- SLC Punk!: Heroin Bob studied chemistry, which according to his best friend Steve-o was "the wrong ***ing major for a guy like him," who notoriously avoided any chemicals that didn't already come in beer or cigarettes.
- Abby Sciutto, the cute Perky Goth girl and Forensic Scientist in NCIS, probably embodies the essence of this trope (despite being Perky Goth and not Punk). Her love for her job appears to be less out of morbid fixation on the crime scene/murder element and more on the delightful puzzles it provides, as well as a grizzled, Marine sniper boss who protects her like the gothyboots-wearing daughter he never had. Or like the daughter he did have, who was murdered while he was on deployment.
- Nigel in Crossing Jordan shows definite signs of this trope.
- Not really brought up these days, but back when he was The Lab Rat, Greg on CSI was a bit hardcore. There was actually a funny bit in one episode where he asked Grissom, who raises roaches as a hobby, if he could play some Black Flag. "Are you kidding?"
Nick: How'd that work out for you?Greg: If you act depressed to pick up chicks...you get depressed chicks.
- And in one episode he mentioned being fake-goth in high school, as a way to meet girls.
- Vyvyan, the punk in The Young Ones, who is studying medicine. And when the boys throw a party, all his "medical student friends" that attend are punks too.
- He even invented a miracle cure! (For people who suffer from not being crazy axemurderers, but still...)
- Cosima Niehaus from Orphan Black is arguably the hipster or Erudite Stoner counterpart to this trope.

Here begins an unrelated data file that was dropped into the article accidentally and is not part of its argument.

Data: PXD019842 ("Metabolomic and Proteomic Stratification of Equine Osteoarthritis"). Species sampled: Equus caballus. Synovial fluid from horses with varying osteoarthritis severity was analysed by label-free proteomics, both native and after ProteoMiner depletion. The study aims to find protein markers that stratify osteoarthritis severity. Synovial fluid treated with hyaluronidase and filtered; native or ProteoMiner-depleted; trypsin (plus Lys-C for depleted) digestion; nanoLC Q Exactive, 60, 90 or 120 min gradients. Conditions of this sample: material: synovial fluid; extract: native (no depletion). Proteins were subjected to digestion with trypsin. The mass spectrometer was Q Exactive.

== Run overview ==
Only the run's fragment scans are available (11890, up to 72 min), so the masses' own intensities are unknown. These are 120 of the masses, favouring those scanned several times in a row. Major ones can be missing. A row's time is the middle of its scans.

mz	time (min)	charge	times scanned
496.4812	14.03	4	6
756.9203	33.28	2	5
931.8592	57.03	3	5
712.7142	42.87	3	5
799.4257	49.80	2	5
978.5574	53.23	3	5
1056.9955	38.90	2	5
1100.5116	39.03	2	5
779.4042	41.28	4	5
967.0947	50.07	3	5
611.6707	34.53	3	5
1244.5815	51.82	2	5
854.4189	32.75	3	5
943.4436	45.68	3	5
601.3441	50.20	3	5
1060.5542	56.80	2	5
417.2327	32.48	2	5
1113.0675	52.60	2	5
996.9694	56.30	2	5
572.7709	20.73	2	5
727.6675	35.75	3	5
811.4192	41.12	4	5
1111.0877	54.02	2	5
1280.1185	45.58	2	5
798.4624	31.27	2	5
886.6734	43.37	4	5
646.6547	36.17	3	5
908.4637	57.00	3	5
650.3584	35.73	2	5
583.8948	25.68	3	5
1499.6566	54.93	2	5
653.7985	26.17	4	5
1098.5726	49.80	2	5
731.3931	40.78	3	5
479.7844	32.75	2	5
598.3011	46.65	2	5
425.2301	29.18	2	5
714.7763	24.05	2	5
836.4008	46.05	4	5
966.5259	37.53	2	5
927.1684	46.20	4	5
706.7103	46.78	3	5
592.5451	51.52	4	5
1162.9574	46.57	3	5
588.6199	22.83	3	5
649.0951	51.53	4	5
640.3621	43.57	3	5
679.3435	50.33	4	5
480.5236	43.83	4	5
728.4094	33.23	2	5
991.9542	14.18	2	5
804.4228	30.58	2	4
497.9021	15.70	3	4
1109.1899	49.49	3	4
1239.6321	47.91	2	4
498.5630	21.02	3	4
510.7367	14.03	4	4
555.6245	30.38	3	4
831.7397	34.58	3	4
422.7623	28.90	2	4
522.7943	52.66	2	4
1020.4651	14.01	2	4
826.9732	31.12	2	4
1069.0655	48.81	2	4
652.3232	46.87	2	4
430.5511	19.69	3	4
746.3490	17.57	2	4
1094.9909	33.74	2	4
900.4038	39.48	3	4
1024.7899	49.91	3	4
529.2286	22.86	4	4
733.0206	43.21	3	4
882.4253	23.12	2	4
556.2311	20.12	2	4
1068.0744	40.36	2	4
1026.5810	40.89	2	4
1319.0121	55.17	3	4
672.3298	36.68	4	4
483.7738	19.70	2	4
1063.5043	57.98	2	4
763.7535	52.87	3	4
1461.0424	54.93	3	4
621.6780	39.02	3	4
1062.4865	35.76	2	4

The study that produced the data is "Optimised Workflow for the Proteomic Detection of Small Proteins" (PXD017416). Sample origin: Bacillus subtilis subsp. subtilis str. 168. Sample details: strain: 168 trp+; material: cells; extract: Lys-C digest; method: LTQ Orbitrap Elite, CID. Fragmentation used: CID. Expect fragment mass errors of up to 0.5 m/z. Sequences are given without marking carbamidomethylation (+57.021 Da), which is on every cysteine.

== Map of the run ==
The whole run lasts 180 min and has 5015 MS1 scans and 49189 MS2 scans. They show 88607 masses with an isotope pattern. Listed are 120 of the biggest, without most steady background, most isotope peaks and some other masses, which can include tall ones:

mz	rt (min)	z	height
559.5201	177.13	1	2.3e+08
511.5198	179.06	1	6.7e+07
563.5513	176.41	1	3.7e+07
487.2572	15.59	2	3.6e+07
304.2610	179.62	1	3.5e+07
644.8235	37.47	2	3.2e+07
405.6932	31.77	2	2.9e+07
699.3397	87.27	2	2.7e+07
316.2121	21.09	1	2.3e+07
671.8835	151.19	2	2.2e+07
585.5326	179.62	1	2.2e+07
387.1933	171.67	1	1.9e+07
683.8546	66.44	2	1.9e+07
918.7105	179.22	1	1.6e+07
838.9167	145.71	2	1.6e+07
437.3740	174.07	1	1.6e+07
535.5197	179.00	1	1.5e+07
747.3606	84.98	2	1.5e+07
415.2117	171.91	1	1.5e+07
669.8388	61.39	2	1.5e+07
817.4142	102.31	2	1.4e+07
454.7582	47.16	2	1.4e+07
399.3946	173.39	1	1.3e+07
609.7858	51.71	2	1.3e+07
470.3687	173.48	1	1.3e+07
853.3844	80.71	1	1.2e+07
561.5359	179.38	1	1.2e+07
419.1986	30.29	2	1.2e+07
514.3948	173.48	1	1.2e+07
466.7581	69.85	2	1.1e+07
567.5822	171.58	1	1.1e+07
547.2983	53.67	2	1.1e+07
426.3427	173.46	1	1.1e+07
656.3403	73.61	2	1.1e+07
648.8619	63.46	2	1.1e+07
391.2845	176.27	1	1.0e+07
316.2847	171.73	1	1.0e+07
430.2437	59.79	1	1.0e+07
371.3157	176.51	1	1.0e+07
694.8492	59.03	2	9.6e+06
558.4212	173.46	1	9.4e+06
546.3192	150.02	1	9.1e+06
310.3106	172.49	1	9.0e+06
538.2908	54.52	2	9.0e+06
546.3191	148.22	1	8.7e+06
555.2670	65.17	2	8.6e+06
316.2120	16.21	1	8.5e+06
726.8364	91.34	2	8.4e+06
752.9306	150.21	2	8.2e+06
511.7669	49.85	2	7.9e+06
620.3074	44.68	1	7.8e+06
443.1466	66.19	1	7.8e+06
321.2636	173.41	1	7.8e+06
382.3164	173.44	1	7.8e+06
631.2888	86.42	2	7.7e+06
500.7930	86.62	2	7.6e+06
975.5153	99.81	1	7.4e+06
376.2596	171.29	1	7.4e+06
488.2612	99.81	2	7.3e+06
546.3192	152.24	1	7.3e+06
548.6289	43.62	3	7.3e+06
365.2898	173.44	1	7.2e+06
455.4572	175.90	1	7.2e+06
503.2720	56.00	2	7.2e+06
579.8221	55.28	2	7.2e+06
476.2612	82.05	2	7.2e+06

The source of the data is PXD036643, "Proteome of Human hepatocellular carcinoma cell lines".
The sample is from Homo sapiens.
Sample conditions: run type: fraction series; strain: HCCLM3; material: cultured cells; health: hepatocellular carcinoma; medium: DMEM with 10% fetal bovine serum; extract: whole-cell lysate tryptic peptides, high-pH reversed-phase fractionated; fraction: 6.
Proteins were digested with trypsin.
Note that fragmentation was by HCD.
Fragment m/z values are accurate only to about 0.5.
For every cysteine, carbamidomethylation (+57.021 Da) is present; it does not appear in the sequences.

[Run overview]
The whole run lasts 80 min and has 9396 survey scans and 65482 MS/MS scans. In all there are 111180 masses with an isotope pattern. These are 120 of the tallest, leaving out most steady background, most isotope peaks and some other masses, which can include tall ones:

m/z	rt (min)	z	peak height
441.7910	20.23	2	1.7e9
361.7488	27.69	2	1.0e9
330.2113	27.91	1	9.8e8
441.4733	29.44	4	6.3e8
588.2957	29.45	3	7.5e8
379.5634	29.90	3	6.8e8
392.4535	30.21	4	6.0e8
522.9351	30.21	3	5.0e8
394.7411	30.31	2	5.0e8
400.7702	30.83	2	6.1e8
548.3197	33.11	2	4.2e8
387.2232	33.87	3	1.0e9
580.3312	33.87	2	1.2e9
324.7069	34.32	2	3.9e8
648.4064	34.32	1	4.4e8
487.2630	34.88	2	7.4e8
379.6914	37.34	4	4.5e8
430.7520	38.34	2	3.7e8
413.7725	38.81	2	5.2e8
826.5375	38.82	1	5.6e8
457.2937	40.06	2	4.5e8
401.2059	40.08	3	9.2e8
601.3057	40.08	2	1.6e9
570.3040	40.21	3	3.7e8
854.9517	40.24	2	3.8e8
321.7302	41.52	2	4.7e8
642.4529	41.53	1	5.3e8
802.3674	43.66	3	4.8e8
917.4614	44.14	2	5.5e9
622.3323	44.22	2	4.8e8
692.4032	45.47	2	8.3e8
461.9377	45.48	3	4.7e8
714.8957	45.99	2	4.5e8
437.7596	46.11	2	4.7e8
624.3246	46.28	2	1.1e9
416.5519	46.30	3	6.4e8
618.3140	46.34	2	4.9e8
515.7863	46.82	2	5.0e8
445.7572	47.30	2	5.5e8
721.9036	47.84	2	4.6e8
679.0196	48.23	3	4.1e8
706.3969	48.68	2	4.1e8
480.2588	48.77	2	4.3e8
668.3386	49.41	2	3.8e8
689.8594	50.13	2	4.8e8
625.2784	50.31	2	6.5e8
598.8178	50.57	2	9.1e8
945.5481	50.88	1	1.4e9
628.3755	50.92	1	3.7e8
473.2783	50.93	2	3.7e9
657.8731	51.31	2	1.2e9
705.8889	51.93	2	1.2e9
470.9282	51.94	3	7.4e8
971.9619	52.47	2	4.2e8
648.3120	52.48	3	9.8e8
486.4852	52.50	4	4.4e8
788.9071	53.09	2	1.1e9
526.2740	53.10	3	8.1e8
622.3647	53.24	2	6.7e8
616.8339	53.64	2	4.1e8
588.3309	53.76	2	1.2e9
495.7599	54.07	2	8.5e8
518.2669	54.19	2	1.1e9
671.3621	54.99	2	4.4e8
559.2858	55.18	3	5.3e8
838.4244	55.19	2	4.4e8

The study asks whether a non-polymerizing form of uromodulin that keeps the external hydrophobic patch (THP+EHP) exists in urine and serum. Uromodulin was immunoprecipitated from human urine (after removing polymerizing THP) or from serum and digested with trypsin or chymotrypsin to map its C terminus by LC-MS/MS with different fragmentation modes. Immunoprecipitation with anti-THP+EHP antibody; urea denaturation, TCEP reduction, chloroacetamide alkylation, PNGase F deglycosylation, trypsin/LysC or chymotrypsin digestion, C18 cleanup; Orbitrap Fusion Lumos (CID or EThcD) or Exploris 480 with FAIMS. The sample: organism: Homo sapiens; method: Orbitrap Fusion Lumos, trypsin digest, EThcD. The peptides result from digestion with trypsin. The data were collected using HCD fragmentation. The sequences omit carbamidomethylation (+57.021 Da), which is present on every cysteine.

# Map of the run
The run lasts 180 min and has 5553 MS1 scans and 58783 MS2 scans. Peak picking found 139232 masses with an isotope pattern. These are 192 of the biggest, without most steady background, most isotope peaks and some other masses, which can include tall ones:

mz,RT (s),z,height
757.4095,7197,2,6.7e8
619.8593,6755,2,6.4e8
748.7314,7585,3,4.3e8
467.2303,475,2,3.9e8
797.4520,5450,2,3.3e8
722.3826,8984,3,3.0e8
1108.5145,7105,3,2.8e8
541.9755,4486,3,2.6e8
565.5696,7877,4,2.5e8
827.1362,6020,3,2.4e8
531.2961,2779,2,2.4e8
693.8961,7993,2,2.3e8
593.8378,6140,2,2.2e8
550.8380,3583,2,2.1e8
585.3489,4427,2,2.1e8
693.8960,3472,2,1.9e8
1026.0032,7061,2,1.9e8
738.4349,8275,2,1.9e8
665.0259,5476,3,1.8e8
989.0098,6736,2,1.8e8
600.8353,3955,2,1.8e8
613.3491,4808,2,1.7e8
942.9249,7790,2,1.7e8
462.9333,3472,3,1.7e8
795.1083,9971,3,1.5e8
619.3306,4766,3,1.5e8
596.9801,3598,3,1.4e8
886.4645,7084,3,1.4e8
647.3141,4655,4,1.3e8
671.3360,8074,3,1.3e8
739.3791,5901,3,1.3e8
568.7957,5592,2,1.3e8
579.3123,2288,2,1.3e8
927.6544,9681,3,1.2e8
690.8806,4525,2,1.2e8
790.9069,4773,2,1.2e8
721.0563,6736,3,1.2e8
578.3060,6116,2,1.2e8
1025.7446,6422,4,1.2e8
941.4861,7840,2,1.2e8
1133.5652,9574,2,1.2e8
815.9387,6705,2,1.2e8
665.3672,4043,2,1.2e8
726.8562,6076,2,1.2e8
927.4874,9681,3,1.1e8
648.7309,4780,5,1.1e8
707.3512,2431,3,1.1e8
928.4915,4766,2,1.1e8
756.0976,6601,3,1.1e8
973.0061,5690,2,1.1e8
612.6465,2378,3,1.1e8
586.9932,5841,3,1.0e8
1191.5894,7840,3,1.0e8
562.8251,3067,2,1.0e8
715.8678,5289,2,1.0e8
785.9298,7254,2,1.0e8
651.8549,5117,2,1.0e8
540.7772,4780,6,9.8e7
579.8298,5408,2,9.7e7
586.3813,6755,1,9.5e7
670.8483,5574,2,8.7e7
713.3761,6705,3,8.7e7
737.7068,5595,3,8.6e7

- Seems like an Evolving Trope, since the first punks in mainstream media were pretty much straw punks (similarly with Goths at first and "Emo" kids today, though the "Emo" culture is not as strongly associated with science and medicine as Punk, it seems).
- Similarly, in late 19th century Russia, a number of "nihilists" and other young "radicals" associated with them — generally philosophical materialists — were very much interested in the scientific world view and many of them became doctors or other medical professionals, seeing that as a constructive end that fit their philosophical predilections. This phenomenon made it into the political literature of the area (Russian novels and literary critiques under Tsarist censorship were often thinly disguised political and philosophical Author Tracts). A good example is Fathers and Sons by Turgenev. Also, Chernyshevsky's "What is to be Done?" These Russian nihilists had quite a bit in common with 20th century punk culture in other ways too.
- In that same period, midwife training programs were brought into the university—the only program open to women; the sisters of these young men enrolled, not because they wanted to practice midwifery, but because they wanted to be in the university.
- In an episode of Daria, the titular character once imagined herself working at a gene-splicing lab in a possible future in which she was married (by common law) to Trent, who was still a failed musician.
- Daria is of course neither a goth nor a punk, but "alternative" definitely fits her.